Isometrics: The Secret to Gaining Strength Without Moving a Muscle

by Kimberly Painter, PT, DPT

What does it mean to perform an isometric exercise? 
Isometric exercises are when the joint angle and muscle length do not change during contraction. (Example: bridges, planks)

Can isometric exercises improve strength?
Yes, but typically only in that one position. This means that it would be beneficial to perform the same isometric exercise in several positions through the range of motion of that particular joint. It is recommended to start holding the isometric position until fatigued (can start with 10 sec and progress to 1 min depending on the exercise) and perform this 3x with rest breaks in between. Once you hit the point of fatigue, it shows that the muscle is starting to gain strength.

Who would benefit from isometric exercises?
As a general rule, movement should not be painful, if so then isometrics are where you would want to start to improve strength of the muscles and stability of the joints. Isometric exercises can be helpful for anyone; however, it is found to be the most beneficial for patients with arthritis and following injuries. The static position provides less compensation of other muscles and reduced chances of injury.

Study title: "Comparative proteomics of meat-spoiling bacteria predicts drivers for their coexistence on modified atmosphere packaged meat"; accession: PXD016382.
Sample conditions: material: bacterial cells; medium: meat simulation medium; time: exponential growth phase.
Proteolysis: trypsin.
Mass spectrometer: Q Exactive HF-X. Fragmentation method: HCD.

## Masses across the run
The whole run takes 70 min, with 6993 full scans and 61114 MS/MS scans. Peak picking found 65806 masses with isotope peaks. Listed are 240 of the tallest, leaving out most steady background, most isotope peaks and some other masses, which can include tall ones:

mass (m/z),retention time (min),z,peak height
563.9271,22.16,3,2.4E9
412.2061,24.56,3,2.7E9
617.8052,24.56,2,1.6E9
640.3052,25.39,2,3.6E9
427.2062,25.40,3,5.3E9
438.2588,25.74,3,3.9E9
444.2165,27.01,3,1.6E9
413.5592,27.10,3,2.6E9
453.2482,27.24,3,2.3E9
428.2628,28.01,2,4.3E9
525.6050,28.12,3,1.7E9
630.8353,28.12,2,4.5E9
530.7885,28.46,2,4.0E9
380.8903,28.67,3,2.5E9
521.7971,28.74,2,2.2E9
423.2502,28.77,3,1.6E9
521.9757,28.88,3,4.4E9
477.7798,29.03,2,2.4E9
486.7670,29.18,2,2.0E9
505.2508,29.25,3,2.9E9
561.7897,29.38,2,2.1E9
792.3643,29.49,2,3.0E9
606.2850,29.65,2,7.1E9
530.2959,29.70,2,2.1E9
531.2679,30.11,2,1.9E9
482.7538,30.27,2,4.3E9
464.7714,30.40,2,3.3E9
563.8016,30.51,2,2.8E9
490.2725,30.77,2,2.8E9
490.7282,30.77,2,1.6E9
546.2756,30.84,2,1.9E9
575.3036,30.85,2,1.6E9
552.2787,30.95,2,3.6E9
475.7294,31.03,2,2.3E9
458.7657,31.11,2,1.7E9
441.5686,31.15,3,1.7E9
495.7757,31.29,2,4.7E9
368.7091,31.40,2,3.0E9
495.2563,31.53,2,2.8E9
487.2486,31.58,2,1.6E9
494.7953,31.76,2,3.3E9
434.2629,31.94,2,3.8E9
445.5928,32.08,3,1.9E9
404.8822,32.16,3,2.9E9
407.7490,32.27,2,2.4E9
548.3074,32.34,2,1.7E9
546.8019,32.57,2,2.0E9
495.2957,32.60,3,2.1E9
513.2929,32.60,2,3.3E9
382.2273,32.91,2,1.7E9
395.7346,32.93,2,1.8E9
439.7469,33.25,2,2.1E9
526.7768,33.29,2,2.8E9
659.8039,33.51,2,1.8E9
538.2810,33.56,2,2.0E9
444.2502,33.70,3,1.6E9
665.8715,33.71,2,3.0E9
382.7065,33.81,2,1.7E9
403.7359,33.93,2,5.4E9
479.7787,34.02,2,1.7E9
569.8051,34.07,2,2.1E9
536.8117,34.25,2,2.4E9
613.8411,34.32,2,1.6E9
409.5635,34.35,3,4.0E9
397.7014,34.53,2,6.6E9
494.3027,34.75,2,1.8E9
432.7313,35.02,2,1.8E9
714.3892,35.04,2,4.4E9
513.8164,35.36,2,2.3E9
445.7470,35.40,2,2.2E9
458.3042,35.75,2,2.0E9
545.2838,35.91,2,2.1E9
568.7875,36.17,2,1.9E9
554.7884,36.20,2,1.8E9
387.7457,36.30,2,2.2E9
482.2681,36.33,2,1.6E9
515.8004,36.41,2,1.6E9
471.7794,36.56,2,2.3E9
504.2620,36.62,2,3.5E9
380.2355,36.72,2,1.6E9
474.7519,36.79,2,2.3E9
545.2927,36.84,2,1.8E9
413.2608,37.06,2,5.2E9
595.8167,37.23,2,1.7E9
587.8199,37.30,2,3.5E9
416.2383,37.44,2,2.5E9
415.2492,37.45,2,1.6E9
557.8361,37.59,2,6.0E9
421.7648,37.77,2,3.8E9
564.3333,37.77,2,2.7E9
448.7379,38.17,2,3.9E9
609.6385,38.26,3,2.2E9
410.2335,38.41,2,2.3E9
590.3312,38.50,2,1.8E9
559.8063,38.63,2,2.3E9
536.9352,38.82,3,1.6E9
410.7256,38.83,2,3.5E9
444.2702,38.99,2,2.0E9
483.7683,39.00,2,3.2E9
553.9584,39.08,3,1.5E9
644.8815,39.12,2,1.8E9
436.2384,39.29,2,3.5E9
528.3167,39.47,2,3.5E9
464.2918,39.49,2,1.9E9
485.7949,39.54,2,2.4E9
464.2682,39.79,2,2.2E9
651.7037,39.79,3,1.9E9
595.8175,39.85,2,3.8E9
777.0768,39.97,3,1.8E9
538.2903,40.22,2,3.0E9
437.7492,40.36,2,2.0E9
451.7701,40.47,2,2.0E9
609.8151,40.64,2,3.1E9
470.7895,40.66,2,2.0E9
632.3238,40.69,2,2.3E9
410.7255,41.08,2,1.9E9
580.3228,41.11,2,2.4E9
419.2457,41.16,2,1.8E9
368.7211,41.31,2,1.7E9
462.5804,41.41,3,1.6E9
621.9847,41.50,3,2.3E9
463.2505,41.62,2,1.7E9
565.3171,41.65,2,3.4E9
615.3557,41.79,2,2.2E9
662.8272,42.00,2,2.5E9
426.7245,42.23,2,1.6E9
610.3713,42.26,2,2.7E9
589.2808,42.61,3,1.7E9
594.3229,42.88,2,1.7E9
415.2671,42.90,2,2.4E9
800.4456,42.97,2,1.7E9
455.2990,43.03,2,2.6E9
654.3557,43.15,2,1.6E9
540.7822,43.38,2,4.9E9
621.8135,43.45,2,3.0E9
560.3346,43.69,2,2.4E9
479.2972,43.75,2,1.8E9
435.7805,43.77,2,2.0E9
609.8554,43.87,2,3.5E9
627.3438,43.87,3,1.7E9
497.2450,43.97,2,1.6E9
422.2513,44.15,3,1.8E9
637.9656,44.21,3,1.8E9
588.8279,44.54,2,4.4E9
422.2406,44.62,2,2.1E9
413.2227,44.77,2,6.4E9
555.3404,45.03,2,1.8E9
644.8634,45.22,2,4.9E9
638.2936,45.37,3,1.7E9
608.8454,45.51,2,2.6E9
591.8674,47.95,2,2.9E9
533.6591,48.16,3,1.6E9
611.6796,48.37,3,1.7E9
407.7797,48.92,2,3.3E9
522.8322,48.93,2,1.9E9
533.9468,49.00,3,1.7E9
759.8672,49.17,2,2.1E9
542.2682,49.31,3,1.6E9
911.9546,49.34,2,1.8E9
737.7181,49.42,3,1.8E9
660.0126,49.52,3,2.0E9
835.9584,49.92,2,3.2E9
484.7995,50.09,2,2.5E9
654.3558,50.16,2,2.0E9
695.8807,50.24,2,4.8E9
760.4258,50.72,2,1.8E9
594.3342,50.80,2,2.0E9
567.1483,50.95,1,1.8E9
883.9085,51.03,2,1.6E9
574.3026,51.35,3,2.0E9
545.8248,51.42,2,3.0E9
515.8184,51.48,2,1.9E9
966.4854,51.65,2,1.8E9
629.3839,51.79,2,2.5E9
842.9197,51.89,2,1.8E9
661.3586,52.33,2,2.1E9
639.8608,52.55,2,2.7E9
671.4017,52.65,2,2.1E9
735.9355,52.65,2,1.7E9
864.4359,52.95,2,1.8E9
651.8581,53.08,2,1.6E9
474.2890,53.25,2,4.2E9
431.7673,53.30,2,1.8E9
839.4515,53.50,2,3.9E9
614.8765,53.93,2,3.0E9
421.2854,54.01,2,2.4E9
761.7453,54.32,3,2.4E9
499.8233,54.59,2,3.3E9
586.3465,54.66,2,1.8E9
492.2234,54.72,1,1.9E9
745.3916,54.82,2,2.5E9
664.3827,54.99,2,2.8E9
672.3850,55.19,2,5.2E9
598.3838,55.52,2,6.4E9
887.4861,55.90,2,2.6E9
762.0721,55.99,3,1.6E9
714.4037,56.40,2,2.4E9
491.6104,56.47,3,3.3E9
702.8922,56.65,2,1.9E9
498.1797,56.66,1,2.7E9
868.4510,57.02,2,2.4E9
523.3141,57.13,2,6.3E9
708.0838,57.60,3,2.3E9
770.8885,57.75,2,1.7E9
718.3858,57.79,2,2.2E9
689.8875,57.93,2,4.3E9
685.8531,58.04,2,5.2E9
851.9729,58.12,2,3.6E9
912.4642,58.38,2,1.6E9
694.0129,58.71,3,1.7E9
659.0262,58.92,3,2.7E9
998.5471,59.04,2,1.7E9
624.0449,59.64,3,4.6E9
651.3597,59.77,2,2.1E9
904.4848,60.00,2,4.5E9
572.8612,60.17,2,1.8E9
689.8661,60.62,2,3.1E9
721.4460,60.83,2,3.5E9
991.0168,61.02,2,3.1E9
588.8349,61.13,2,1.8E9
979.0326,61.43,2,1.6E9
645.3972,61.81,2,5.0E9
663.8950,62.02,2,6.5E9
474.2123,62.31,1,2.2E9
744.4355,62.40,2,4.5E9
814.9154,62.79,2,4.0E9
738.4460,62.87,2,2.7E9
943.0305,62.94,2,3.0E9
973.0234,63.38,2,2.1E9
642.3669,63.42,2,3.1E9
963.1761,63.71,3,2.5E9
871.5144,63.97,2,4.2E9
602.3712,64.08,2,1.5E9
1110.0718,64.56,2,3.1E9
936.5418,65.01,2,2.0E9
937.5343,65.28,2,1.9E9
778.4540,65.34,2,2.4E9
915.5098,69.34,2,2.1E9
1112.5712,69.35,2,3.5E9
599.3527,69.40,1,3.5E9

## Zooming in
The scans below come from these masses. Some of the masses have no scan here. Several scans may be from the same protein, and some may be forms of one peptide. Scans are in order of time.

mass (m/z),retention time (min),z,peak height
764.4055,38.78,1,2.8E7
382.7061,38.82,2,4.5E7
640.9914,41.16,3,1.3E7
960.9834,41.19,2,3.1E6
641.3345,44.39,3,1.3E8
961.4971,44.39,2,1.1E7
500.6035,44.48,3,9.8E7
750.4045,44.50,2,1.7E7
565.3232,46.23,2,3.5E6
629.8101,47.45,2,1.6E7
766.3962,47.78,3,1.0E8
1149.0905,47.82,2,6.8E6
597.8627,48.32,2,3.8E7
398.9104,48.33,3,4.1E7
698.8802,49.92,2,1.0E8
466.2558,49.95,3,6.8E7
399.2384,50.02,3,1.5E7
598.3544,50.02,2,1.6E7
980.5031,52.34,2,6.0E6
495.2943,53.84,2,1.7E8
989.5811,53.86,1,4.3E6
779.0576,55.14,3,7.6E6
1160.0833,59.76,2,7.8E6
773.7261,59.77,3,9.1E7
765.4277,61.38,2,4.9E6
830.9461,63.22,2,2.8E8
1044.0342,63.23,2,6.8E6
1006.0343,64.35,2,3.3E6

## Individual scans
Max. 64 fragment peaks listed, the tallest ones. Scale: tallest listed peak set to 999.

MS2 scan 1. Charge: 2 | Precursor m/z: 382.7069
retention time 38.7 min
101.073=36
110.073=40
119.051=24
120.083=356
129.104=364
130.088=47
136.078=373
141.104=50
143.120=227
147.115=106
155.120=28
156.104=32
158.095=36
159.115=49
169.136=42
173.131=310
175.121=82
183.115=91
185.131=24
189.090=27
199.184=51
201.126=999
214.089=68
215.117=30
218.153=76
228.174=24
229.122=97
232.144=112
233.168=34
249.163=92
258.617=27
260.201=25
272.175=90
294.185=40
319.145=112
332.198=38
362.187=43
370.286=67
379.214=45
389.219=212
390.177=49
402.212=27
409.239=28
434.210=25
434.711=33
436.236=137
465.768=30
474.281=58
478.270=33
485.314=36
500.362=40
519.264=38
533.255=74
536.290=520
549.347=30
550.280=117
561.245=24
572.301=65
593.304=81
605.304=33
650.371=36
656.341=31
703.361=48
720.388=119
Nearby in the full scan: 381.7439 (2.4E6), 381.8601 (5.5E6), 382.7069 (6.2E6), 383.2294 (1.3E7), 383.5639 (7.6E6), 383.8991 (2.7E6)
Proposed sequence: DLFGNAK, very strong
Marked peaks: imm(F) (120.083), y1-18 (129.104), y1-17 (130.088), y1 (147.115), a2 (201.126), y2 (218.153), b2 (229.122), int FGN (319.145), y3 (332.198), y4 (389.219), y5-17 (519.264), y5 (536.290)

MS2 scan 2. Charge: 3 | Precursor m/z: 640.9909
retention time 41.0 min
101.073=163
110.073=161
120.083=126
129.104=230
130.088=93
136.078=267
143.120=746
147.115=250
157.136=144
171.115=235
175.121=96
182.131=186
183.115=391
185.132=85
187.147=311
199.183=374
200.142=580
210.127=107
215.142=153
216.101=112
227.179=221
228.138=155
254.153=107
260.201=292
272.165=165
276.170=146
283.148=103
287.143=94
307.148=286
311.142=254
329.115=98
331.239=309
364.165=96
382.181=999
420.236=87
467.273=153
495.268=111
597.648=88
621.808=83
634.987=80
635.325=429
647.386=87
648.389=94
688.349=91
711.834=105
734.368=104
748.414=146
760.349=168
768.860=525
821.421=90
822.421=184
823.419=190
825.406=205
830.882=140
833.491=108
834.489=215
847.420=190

Isometrics provide a better neurological connection to the brain.
Our bodies are excellent at trying to “fix” itself without us even knowing it. In most cases, particular muscles will compensate more than others such as the pectoralis, hip flexors, or low back muscles. Since these muscles take over, we start to lack strength in other muscles that are important such as the shoulder complex, abdominals, and buttock muscles. When performing isometrics on the muscles that lack strength, it sends a stronger signal to the brain which makes your body more aware of its ability to activate these muscles during functional activities. Overall, your body is less likely to compensate.

Additional tips when performing isometrics.

  • DON’T FORGET TO BREATH! A common response is to hold your breath when trying to maintain an isometric. A good strategy is to breathe out when you position yourself and then count out loud as this makes you take breathes.
  • Follow up the isometric exercises with isotonic exercises. An isotonic exercise is when the muscle contracts and shortens through the movement. (Example: Bicep curls) The main reason for performing isotonic exercises following the isometrics is to further engage those muscles into a more normal movement pattern. This will also continue to strengthen the muscle through the entire range of motion.

Try it Out!
Here are some exercises for you to try!

Kimberly Painter, PT, DPT is a licensed doctor physical therapist at Mettler Center. Have questions about an injury? Ask an Expert. Call 217-398-9800 to schedule a free 30-minute consultation with a physical therapist or request an appointment online.